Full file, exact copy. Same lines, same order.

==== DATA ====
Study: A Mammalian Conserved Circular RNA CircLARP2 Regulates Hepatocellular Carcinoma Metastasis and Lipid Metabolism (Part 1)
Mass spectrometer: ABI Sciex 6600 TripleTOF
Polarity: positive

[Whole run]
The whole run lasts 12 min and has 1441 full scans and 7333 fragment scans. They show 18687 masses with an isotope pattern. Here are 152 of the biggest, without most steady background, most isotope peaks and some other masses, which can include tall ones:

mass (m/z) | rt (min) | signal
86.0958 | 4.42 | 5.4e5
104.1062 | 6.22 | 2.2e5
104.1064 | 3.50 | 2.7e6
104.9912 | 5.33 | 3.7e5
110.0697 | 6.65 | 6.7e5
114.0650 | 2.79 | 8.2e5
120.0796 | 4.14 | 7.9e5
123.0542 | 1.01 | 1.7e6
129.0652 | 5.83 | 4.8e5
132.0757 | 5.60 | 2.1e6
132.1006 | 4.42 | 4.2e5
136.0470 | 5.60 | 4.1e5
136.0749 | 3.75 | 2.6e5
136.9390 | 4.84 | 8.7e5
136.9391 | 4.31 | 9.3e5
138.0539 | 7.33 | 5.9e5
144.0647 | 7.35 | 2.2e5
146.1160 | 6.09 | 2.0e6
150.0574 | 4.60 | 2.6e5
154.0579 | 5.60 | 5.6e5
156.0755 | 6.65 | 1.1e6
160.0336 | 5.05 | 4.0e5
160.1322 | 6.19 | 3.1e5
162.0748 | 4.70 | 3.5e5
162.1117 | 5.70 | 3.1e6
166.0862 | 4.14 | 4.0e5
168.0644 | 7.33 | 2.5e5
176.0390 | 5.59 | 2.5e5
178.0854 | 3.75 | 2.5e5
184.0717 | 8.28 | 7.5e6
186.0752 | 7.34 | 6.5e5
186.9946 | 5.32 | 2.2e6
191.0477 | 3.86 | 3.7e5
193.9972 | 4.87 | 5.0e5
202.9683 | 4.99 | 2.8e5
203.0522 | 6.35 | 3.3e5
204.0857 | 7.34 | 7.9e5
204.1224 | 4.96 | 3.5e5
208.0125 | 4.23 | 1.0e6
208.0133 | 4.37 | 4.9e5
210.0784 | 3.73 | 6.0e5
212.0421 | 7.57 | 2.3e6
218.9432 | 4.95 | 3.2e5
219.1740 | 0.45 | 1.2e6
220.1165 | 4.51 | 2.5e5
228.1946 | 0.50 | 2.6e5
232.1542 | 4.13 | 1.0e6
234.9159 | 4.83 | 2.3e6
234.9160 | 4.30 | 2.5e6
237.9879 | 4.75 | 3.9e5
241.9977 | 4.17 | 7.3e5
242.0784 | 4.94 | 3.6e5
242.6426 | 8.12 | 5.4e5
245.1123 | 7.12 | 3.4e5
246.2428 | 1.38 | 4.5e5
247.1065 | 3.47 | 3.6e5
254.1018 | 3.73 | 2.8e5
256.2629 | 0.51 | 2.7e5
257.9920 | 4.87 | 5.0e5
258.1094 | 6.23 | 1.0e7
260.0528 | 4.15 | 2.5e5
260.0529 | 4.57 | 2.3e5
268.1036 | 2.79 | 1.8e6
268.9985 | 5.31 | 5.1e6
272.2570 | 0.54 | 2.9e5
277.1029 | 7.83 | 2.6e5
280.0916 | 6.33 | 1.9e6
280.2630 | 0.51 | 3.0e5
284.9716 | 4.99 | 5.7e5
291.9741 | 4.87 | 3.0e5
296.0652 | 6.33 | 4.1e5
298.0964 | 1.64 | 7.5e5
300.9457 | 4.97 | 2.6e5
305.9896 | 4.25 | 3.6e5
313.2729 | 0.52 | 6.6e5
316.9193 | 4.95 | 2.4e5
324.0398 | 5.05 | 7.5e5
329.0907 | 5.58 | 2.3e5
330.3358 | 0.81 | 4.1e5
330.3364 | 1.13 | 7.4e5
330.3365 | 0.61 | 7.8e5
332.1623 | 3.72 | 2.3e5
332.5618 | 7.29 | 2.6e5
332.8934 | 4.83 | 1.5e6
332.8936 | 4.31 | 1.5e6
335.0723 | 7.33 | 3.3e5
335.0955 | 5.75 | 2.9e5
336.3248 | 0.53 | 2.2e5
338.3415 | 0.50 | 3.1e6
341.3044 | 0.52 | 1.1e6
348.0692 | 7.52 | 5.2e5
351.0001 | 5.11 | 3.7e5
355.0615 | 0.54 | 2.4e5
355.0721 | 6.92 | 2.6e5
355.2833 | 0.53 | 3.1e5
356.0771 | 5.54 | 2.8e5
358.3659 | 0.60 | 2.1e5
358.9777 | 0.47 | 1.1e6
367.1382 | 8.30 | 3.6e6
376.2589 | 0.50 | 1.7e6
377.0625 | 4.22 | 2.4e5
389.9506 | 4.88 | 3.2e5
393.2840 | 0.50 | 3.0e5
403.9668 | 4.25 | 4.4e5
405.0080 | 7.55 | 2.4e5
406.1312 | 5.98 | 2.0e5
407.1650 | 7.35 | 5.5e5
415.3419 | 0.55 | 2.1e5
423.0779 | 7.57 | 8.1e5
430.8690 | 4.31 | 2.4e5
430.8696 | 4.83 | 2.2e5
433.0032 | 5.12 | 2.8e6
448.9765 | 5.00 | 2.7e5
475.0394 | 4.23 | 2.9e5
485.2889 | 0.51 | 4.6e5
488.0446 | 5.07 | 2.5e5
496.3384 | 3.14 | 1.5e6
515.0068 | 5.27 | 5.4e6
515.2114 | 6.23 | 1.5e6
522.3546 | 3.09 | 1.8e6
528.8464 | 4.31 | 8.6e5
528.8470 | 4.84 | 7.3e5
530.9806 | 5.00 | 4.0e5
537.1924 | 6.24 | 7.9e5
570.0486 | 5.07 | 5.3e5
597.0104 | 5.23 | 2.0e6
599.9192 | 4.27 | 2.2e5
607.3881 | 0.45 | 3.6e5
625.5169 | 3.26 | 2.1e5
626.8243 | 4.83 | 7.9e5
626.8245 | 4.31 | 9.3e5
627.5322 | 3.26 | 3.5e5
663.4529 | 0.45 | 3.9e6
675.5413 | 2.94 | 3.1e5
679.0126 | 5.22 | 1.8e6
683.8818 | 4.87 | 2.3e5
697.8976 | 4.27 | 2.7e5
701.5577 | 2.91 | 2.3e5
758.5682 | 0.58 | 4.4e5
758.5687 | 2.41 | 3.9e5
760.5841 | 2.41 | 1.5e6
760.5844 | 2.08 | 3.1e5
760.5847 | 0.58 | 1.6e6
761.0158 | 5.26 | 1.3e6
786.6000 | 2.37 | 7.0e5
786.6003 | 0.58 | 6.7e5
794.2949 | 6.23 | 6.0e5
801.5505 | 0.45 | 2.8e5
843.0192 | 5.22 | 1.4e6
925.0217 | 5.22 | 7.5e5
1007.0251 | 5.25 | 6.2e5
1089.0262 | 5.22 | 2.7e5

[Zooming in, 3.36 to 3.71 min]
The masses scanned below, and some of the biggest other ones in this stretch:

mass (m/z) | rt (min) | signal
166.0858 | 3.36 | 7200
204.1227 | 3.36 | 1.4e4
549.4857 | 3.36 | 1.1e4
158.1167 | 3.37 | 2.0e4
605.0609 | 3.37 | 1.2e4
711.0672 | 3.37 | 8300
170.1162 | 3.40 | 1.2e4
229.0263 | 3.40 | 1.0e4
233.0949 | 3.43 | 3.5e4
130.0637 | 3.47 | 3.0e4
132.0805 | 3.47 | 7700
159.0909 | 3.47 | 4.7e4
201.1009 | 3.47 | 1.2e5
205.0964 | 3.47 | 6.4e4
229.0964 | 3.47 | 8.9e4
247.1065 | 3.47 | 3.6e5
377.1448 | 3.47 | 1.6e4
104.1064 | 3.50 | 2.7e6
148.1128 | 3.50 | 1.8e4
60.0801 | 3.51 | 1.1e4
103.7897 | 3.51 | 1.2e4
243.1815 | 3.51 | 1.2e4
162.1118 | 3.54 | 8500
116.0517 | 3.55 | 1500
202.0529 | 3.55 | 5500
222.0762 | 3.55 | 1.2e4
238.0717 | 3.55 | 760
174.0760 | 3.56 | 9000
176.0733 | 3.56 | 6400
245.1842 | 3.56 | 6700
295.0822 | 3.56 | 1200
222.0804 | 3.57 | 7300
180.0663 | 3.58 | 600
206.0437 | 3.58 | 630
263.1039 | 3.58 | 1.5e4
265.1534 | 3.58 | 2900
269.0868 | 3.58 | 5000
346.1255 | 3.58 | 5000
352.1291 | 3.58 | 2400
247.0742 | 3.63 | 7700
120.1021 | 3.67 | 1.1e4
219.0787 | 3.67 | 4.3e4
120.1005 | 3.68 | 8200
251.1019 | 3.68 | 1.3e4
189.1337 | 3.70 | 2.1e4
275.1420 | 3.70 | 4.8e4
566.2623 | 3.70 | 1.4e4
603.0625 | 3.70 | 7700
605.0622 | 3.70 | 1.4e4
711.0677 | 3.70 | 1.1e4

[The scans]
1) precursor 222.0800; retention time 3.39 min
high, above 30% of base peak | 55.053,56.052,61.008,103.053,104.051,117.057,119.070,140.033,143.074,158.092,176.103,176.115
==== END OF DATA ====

Study: A Mammalian Conserved Circular RNA CircLARP2 Regulates Hepatocellular Carcinoma Metastasis and Lipid Metabolism (Part 1)
Mass spectrometer: ABI Sciex 6600 TripleTOF
Polarity: positive

[Whole run]
The whole run lasts 12 min and has 1441 full scans and 7333 fragment scans. They show 18687 masses with an isotope pattern. Here are 152 of the biggest, without most steady background, most isotope peaks and some other masses, which can include tall ones:

mass (m/z) | rt (min) | signal
86.0958 | 4.42 | 5.4e5
104.1062 | 6.22 | 2.2e5
104.1064 | 3.50 | 2.7e6
104.9912 | 5.33 | 3.7e5
110.0697 | 6.65 | 6.7e5
114.0650 | 2.79 | 8.2e5
120.0796 | 4.14 | 7.9e5
123.0542 | 1.01 | 1.7e6
129.0652 | 5.83 | 4.8e5
132.0757 | 5.60 | 2.1e6
132.1006 | 4.42 | 4.2e5
136.0470 | 5.60 | 4.1e5
136.0749 | 3.75 | 2.6e5
136.9390 | 4.84 | 8.7e5
136.9391 | 4.31 | 9.3e5
138.0539 | 7.33 | 5.9e5
144.0647 | 7.35 | 2.2e5
146.1160 | 6.09 | 2.0e6
150.0574 | 4.60 | 2.6e5
154.0579 | 5.60 | 5.6e5
156.0755 | 6.65 | 1.1e6
160.0336 | 5.05 | 4.0e5
160.1322 | 6.19 | 3.1e5
162.0748 | 4.70 | 3.5e5
162.1117 | 5.70 | 3.1e6
166.0862 | 4.14 | 4.0e5
168.0644 | 7.33 | 2.5e5
176.0390 | 5.59 | 2.5e5
178.0854 | 3.75 | 2.5e5
184.0717 | 8.28 | 7.5e6
186.0752 | 7.34 | 6.5e5
186.9946 | 5.32 | 2.2e6
191.0477 | 3.86 | 3.7e5
193.9972 | 4.87 | 5.0e5
202.9683 | 4.99 | 2.8e5
203.0522 | 6.35 | 3.3e5
204.0857 | 7.34 | 7.9e5
204.1224 | 4.96 | 3.5e5
208.0125 | 4.23 | 1.0e6
208.0133 | 4.37 | 4.9e5
210.0784 | 3.73 | 6.0e5
212.0421 | 7.57 | 2.3e6
218.9432 | 4.95 | 3.2e5
219.1740 | 0.45 | 1.2e6
220.1165 | 4.51 | 2.5e5
228.1946 | 0.50 | 2.6e5
232.1542 | 4.13 | 1.0e6
234.9159 | 4.83 | 2.3e6
234.9160 | 4.30 | 2.5e6
237.9879 | 4.75 | 3.9e5
241.9977 | 4.17 | 7.3e5
242.0784 | 4.94 | 3.6e5
242.6426 | 8.12 | 5.4e5
245.1123 | 7.12 | 3.4e5
246.2428 | 1.38 | 4.5e5
247.1065 | 3.47 | 3.6e5
254.1018 | 3.73 | 2.8e5
256.2629 | 0.51 | 2.7e5
257.9920 | 4.87 | 5.0e5
258.1094 | 6.23 | 1.0e7
260.0528 | 4.15 | 2.5e5
260.0529 | 4.57 | 2.3e5
268.1036 | 2.79 | 1.8e6
268.9985 | 5.31 | 5.1e6
272.2570 | 0.54 | 2.9e5
277.1029 | 7.83 | 2.6e5
280.0916 | 6.33 | 1.9e6
280.2630 | 0.51 | 3.0e5
284.9716 | 4.99 | 5.7e5
291.9741 | 4.87 | 3.0e5
296.0652 | 6.33 | 4.1e5
298.0964 | 1.64 | 7.5e5
300.9457 | 4.97 | 2.6e5
305.9896 | 4.25 | 3.6e5
313.2729 | 0.52 | 6.6e5
316.9193 | 4.95 | 2.4e5
324.0398 | 5.05 | 7.5e5
329.0907 | 5.58 | 2.3e5
330.3358 | 0.81 | 4.1e5
330.3364 | 1.13 | 7.4e5
330.3365 | 0.61 | 7.8e5
332.1623 | 3.72 | 2.3e5
332.5618 | 7.29 | 2.6e5
332.8934 | 4.83 | 1.5e6
332.8936 | 4.31 | 1.5e6
335.0723 | 7.33 | 3.3e5
335.0955 | 5.75 | 2.9e5
336.3248 | 0.53 | 2.2e5
338.3415 | 0.50 | 3.1e6
341.3044 | 0.52 | 1.1e6
348.0692 | 7.52 | 5.2e5
351.0001 | 5.11 | 3.7e5
355.0615 | 0.54 | 2.4e5
355.0721 | 6.92 | 2.6e5
355.2833 | 0.53 | 3.1e5
356.0771 | 5.54 | 2.8e5
358.3659 | 0.60 | 2.1e5
358.9777 | 0.47 | 1.1e6
367.1382 | 8.30 | 3.6e6
376.2589 | 0.50 | 1.7e6
377.0625 | 4.22 | 2.4e5
389.9506 | 4.88 | 3.2e5
393.2840 | 0.50 | 3.0e5
403.9668 | 4.25 | 4.4e5
405.0080 | 7.55 | 2.4e5
406.1312 | 5.98 | 2.0e5
407.1650 | 7.35 | 5.5e5
415.3419 | 0.55 | 2.1e5
423.0779 | 7.57 | 8.1e5
430.8690 | 4.31 | 2.4e5
430.8696 | 4.83 | 2.2e5
433.0032 | 5.12 | 2.8e6
448.9765 | 5.00 | 2.7e5
475.0394 | 4.23 | 2.9e5
485.2889 | 0.51 | 4.6e5
488.0446 | 5.07 | 2.5e5
496.3384 | 3.14 | 1.5e6
515.0068 | 5.27 | 5.4e6
515.2114 | 6.23 | 1.5e6
522.3546 | 3.09 | 1.8e6
528.8464 | 4.31 | 8.6e5
528.8470 | 4.84 | 7.3e5
530.9806 | 5.00 | 4.0e5
537.1924 | 6.24 | 7.9e5
570.0486 | 5.07 | 5.3e5
597.0104 | 5.23 | 2.0e6
599.9192 | 4.27 | 2.2e5
607.3881 | 0.45 | 3.6e5
625.5169 | 3.26 | 2.1e5
626.8243 | 4.83 | 7.9e5
626.8245 | 4.31 | 9.3e5
627.5322 | 3.26 | 3.5e5
663.4529 | 0.45 | 3.9e6
675.5413 | 2.94 | 3.1e5
679.0126 | 5.22 | 1.8e6
683.8818 | 4.87 | 2.3e5
697.8976 | 4.27 | 2.7e5
701.5577 | 2.91 | 2.3e5
758.5682 | 0.58 | 4.4e5
758.5687 | 2.41 | 3.9e5
760.5841 | 2.41 | 1.5e6
760.5844 | 2.08 | 3.1e5
760.5847 | 0.58 | 1.6e6
761.0158 | 5.26 | 1.3e6
786.6000 | 2.37 | 7.0e5
786.6003 | 0.58 | 6.7e5
794.2949 | 6.23 | 6.0e5
801.5505 | 0.45 | 2.8e5
843.0192 | 5.22 | 1.4e6
925.0217 | 5.22 | 7.5e5
1007.0251 | 5.25 | 6.2e5
1089.0262 | 5.22 | 2.7e5

[Zooming in, 3.36 to 3.71 min]
The masses scanned below, and some of the biggest other ones in this stretch:

mass (m/z) | rt (min) | signal
166.0858 | 3.36 | 7200
204.1227 | 3.36 | 1.4e4
549.4857 | 3.36 | 1.1e4
158.1167 | 3.37 | 2.0e4
605.0609 | 3.37 | 1.2e4
711.0672 | 3.37 | 8300
170.1162 | 3.40 | 1.2e4
229.0263 | 3.40 | 1.0e4
233.0949 | 3.43 | 3.5e4
130.0637 | 3.47 | 3.0e4
132.0805 | 3.47 | 7700
159.0909 | 3.47 | 4.7e4
201.1009 | 3.47 | 1.2e5
205.0964 | 3.47 | 6.4e4
229.0964 | 3.47 | 8.9e4
247.1065 | 3.47 | 3.6e5
377.1448 | 3.47 | 1.6e4
104.1064 | 3.50 | 2.7e6
148.1128 | 3.50 | 1.8e4
60.0801 | 3.51 | 1.1e4
103.7897 | 3.51 | 1.2e4
243.1815 | 3.51 | 1.2e4
162.1118 | 3.54 | 8500
116.0517 | 3.55 | 1500
202.0529 | 3.55 | 5500
222.0762 | 3.55 | 1.2e4
238.0717 | 3.55 | 760
174.0760 | 3.56 | 9000
176.0733 | 3.56 | 6400
245.1842 | 3.56 | 6700
295.0822 | 3.56 | 1200
222.0804 | 3.57 | 7300
180.0663 | 3.58 | 600
206.0437 | 3.58 | 630
263.1039 | 3.58 | 1.5e4
265.1534 | 3.58 | 2900
269.0868 | 3.58 | 5000
346.1255 | 3.58 | 5000
352.1291 | 3.58 | 2400
247.0742 | 3.63 | 7700
120.1021 | 3.67 | 1.1e4
219.0787 | 3.67 | 4.3e4
120.1005 | 3.68 | 8200
251.1019 | 3.68 | 1.3e4
189.1337 | 3.70 | 2.1e4
275.1420 | 3.70 | 4.8e4
566.2623 | 3.70 | 1.4e4
603.0625 | 3.70 | 7700
605.0622 | 3.70 | 1.4e4
711.0677 | 3.70 | 1.1e4

[The scans]
1) precursor 222.0800; retention time 3.39 min
high, above 30% of base peak | 55.053,56.052,61.008,103.053,104.051,117.057,119.070,140.033,143.074,158.092,176.103,176.115